All in all, then, the smell and smoke from such operations must have been intolerable, should you have been unfortunate to live near enough.

In Walter v. Selfe itself (in which the clamp was 50 metres distant), an interim injunction was granted by the Court. Not surprisingly, the threshold test it contained went on to be applied in other brick clamp cases, and almost uniquely so. This particular form of litigation was a mid-19th century industrial phenomenon, other reported cases (the entrails of some of which still enthral the courts) including Pollock v. Lester (1853) (70 metres distance), Hole v. Barlow (1858) (three clamps, one within 10 metres), Beardmore v. Tredwell (1862) (28 kilns each capable of burning 70,000 bricks, some parallel to the plaintiff’s property), Cavey v. Ledbitter (1862) (a single clamp 50 metres long within 6 metres of the garden) and Bamford v. Turnley (1862) itself (150 metres distance).

In passing, it is worth noting that in Walter v. Selfe the judge had a site visit and must have formed a view about the direction of the prevailing wind (whereas today. there would be professional evidence in the form of modelling and wind roses). His reference to the physical comfort of human existence is first made in the judgment with regard to the “climate and habits of England”, so that it is not too much to suppose that his famous appeal to the English people may initially have had more to do simply with the weather.

The judge decided that the fumes “wholly or to a great extent” would mix with air feeding the plaintiff’s house, so that the property “must generally or often … be subjected substantially to … the original and full strength of the mixture”.

Walter v. Selfe and the other brick clamp cases show that the Court would not intervene unless the degree of interference was very considerable: a brick clamp must have given rise to a very noxious state of affairs. We are on track to suppose that in the 1850s, the Court would only recognise a very high threshold standard.

There are, however, some other cases of the same period which are not concerned with brick manufactory which also make reference to Walter v. Selfe test.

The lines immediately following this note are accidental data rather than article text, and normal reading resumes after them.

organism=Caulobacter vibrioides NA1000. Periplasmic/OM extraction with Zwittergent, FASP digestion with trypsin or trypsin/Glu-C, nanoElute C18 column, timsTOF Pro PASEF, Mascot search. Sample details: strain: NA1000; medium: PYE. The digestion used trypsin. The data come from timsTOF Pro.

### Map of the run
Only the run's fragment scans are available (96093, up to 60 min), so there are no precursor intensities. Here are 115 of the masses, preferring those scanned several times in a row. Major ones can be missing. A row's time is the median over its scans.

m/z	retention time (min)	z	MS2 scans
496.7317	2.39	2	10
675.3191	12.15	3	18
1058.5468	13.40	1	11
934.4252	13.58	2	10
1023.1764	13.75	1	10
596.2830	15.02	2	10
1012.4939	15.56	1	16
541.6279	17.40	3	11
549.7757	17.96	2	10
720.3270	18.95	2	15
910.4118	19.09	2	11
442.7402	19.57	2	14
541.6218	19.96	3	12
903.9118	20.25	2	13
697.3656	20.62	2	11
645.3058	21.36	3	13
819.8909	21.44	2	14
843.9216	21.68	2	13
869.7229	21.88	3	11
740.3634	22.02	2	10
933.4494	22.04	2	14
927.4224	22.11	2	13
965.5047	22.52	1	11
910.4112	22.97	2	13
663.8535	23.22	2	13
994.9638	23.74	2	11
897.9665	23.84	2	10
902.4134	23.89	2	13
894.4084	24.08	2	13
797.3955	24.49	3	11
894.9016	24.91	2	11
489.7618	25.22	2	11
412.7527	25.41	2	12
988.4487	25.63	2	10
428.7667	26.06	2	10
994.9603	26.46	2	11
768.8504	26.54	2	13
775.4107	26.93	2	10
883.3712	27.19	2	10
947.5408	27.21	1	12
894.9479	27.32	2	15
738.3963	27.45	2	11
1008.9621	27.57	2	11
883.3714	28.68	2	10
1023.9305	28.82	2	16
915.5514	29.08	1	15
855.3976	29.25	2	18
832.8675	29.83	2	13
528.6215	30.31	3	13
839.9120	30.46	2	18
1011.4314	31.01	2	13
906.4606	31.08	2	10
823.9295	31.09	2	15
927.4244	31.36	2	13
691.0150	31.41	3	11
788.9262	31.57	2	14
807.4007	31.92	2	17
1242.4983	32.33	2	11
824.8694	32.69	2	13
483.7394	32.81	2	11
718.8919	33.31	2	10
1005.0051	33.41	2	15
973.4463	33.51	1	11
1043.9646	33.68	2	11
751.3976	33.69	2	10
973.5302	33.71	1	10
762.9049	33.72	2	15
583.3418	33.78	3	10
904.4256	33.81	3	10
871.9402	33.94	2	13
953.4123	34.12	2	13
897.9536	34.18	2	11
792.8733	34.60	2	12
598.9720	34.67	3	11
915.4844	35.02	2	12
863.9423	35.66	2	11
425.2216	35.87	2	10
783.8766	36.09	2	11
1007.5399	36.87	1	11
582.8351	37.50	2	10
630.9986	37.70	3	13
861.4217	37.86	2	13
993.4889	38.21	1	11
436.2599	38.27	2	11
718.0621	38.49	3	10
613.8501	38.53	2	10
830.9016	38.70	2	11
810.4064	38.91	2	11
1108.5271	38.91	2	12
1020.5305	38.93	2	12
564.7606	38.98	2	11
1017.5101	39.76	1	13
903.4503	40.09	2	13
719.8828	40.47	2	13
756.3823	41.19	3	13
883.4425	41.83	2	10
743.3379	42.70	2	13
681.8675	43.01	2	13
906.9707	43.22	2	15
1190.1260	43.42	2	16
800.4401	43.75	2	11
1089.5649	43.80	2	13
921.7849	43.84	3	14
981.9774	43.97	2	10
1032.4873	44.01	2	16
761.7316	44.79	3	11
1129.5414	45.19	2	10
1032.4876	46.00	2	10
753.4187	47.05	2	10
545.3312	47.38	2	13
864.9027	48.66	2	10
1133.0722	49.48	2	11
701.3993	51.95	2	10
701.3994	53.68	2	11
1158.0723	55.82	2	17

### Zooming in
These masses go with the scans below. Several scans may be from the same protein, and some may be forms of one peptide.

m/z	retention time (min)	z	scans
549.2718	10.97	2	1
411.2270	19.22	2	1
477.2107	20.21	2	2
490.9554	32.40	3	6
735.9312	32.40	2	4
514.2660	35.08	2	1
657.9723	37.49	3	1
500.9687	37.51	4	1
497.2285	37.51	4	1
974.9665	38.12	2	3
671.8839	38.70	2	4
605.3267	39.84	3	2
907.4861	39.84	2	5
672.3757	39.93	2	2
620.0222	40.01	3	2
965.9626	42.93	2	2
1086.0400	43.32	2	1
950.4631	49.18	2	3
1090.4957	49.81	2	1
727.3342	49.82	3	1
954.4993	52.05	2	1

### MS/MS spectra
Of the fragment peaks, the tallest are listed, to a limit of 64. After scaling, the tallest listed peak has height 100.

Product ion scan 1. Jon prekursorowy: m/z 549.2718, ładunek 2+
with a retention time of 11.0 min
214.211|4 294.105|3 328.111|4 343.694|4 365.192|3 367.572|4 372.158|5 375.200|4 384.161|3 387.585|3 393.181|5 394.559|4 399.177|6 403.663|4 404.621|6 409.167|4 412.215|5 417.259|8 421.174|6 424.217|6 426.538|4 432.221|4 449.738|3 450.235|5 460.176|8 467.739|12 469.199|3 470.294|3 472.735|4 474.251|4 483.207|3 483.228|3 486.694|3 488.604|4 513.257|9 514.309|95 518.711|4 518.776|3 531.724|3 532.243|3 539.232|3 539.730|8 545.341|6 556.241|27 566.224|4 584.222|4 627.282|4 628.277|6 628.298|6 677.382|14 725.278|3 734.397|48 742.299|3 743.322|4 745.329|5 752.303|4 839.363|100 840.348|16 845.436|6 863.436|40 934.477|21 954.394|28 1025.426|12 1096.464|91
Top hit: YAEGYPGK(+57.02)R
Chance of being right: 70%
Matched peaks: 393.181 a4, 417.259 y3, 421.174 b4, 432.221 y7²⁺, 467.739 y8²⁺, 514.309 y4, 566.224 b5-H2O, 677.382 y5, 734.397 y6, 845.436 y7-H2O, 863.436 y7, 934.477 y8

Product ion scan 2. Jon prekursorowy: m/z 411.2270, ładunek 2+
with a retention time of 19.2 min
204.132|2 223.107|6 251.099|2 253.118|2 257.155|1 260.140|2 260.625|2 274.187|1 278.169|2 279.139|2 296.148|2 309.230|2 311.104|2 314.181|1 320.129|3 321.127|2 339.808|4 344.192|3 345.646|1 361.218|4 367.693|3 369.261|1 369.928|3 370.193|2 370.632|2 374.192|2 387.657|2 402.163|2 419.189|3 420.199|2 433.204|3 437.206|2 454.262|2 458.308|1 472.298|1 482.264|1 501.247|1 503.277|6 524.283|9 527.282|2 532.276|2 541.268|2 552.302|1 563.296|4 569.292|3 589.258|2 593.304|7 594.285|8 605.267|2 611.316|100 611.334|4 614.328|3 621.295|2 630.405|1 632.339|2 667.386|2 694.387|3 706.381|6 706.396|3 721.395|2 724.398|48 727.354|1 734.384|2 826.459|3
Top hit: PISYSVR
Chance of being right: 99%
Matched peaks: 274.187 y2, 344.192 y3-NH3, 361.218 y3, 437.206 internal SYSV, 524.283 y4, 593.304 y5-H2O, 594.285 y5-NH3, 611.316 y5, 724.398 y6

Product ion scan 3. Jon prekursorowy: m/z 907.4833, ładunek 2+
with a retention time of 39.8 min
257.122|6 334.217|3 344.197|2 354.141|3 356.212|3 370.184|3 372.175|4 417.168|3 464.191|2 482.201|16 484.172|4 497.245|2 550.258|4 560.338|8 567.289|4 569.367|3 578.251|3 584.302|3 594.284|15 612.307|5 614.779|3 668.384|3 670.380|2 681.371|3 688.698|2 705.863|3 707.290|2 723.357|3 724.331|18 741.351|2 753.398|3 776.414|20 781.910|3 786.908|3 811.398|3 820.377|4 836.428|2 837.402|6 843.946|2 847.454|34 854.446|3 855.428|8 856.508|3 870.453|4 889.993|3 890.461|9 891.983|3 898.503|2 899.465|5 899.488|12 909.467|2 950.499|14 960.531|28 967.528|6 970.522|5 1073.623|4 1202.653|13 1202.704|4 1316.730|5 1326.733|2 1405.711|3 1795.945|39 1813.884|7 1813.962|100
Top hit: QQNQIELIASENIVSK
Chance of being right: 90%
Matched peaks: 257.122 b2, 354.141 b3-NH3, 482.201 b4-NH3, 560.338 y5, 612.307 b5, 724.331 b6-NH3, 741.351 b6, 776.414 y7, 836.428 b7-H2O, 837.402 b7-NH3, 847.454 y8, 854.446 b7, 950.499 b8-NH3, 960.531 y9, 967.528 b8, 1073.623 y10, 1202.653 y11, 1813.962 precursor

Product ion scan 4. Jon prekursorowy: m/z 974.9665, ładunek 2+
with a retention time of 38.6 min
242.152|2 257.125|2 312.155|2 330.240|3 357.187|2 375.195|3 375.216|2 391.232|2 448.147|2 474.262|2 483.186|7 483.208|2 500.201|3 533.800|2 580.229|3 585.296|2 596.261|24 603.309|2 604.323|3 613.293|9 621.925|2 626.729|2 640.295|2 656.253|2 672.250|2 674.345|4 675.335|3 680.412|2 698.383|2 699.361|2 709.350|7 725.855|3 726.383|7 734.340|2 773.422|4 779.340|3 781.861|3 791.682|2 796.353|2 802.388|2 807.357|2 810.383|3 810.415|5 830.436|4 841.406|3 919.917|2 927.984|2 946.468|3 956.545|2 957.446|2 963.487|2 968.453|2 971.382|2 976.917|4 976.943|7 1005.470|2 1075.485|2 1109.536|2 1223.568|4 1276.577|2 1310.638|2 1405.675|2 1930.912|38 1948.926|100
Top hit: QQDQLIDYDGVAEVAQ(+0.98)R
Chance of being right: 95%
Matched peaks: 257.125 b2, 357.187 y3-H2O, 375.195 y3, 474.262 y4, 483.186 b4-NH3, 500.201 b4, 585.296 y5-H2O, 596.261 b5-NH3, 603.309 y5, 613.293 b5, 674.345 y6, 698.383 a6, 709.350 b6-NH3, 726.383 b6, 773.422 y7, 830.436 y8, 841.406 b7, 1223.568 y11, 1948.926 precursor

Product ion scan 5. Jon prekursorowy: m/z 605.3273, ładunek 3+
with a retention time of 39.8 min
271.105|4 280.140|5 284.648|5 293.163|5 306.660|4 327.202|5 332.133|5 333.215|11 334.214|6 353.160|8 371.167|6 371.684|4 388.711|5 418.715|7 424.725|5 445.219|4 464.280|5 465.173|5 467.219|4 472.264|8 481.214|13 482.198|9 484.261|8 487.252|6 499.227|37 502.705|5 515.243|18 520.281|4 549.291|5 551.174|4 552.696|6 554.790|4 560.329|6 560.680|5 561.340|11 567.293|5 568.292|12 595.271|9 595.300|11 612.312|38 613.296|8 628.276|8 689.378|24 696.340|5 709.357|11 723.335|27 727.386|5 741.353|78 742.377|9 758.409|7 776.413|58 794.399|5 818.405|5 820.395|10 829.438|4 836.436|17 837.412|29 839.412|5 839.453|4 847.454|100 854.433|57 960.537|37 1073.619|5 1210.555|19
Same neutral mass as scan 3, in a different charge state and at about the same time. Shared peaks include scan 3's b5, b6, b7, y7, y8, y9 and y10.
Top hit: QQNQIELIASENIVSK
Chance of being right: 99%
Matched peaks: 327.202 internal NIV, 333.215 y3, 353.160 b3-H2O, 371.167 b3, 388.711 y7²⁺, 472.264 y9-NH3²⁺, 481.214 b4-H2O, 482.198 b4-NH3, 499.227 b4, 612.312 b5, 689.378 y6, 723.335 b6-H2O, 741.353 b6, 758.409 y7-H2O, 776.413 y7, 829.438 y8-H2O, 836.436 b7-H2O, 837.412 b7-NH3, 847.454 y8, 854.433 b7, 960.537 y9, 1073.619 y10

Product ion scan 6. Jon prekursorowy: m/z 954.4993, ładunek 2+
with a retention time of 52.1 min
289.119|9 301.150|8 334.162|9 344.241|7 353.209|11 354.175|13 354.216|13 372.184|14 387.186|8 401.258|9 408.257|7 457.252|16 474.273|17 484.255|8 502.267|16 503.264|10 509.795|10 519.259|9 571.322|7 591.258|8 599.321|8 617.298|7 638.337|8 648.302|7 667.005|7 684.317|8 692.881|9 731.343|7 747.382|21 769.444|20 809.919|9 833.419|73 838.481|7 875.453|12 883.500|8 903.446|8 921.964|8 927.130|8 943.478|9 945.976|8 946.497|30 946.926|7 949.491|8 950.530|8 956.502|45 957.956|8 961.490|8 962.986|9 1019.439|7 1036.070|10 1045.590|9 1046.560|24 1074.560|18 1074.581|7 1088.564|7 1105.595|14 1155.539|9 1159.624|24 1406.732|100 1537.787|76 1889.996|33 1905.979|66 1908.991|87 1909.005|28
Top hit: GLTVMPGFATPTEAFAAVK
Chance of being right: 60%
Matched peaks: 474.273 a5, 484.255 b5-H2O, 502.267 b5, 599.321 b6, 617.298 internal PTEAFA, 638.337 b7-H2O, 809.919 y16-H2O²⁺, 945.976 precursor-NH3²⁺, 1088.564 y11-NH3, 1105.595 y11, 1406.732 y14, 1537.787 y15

Soltau v. De Held (1851) was about a new Roman Catholic church which unapologetically rang six bells throughout the day on which they were installed, and then separately and together at various times throughout the week. These facts, and the evidence of the reaction of plaintiff, who found it impossible “to read, write or converse in his house”, undoubtedly satisfied the Walter v. Selfe test. (It is worth noting that things may perhaps have been different if it had been a parish of the established church, the judge stating: “Now it seems to be overlooked that the building to which these bells are attached, although called a church by those who have erected it and those who use it, is not a church in the eye of the law. It is no more a church than the chapel or meeting-house of any denomination of Protestant Dissenters is”.)

Bamford v. Turnley (the core of Leggatt JSC’s judgment) in effect settled the law both as to brick clamps and nuisance (the key question as to the “convenience” of the defendant’s activity being not only the question of convenience of the site for the defendant, but also requiring an evaluation of the effects on the plaintiff). 1862, therefore, is the year when the brick clamp cases and the immediate relevance of Walter v. Selfe come to an end. It was followed, however, by the important case of Swaine v. The Great Northern Railway Company (1864), decided after various Acts of Parliament which revised the procedures between cases decided in Chancery and at Law.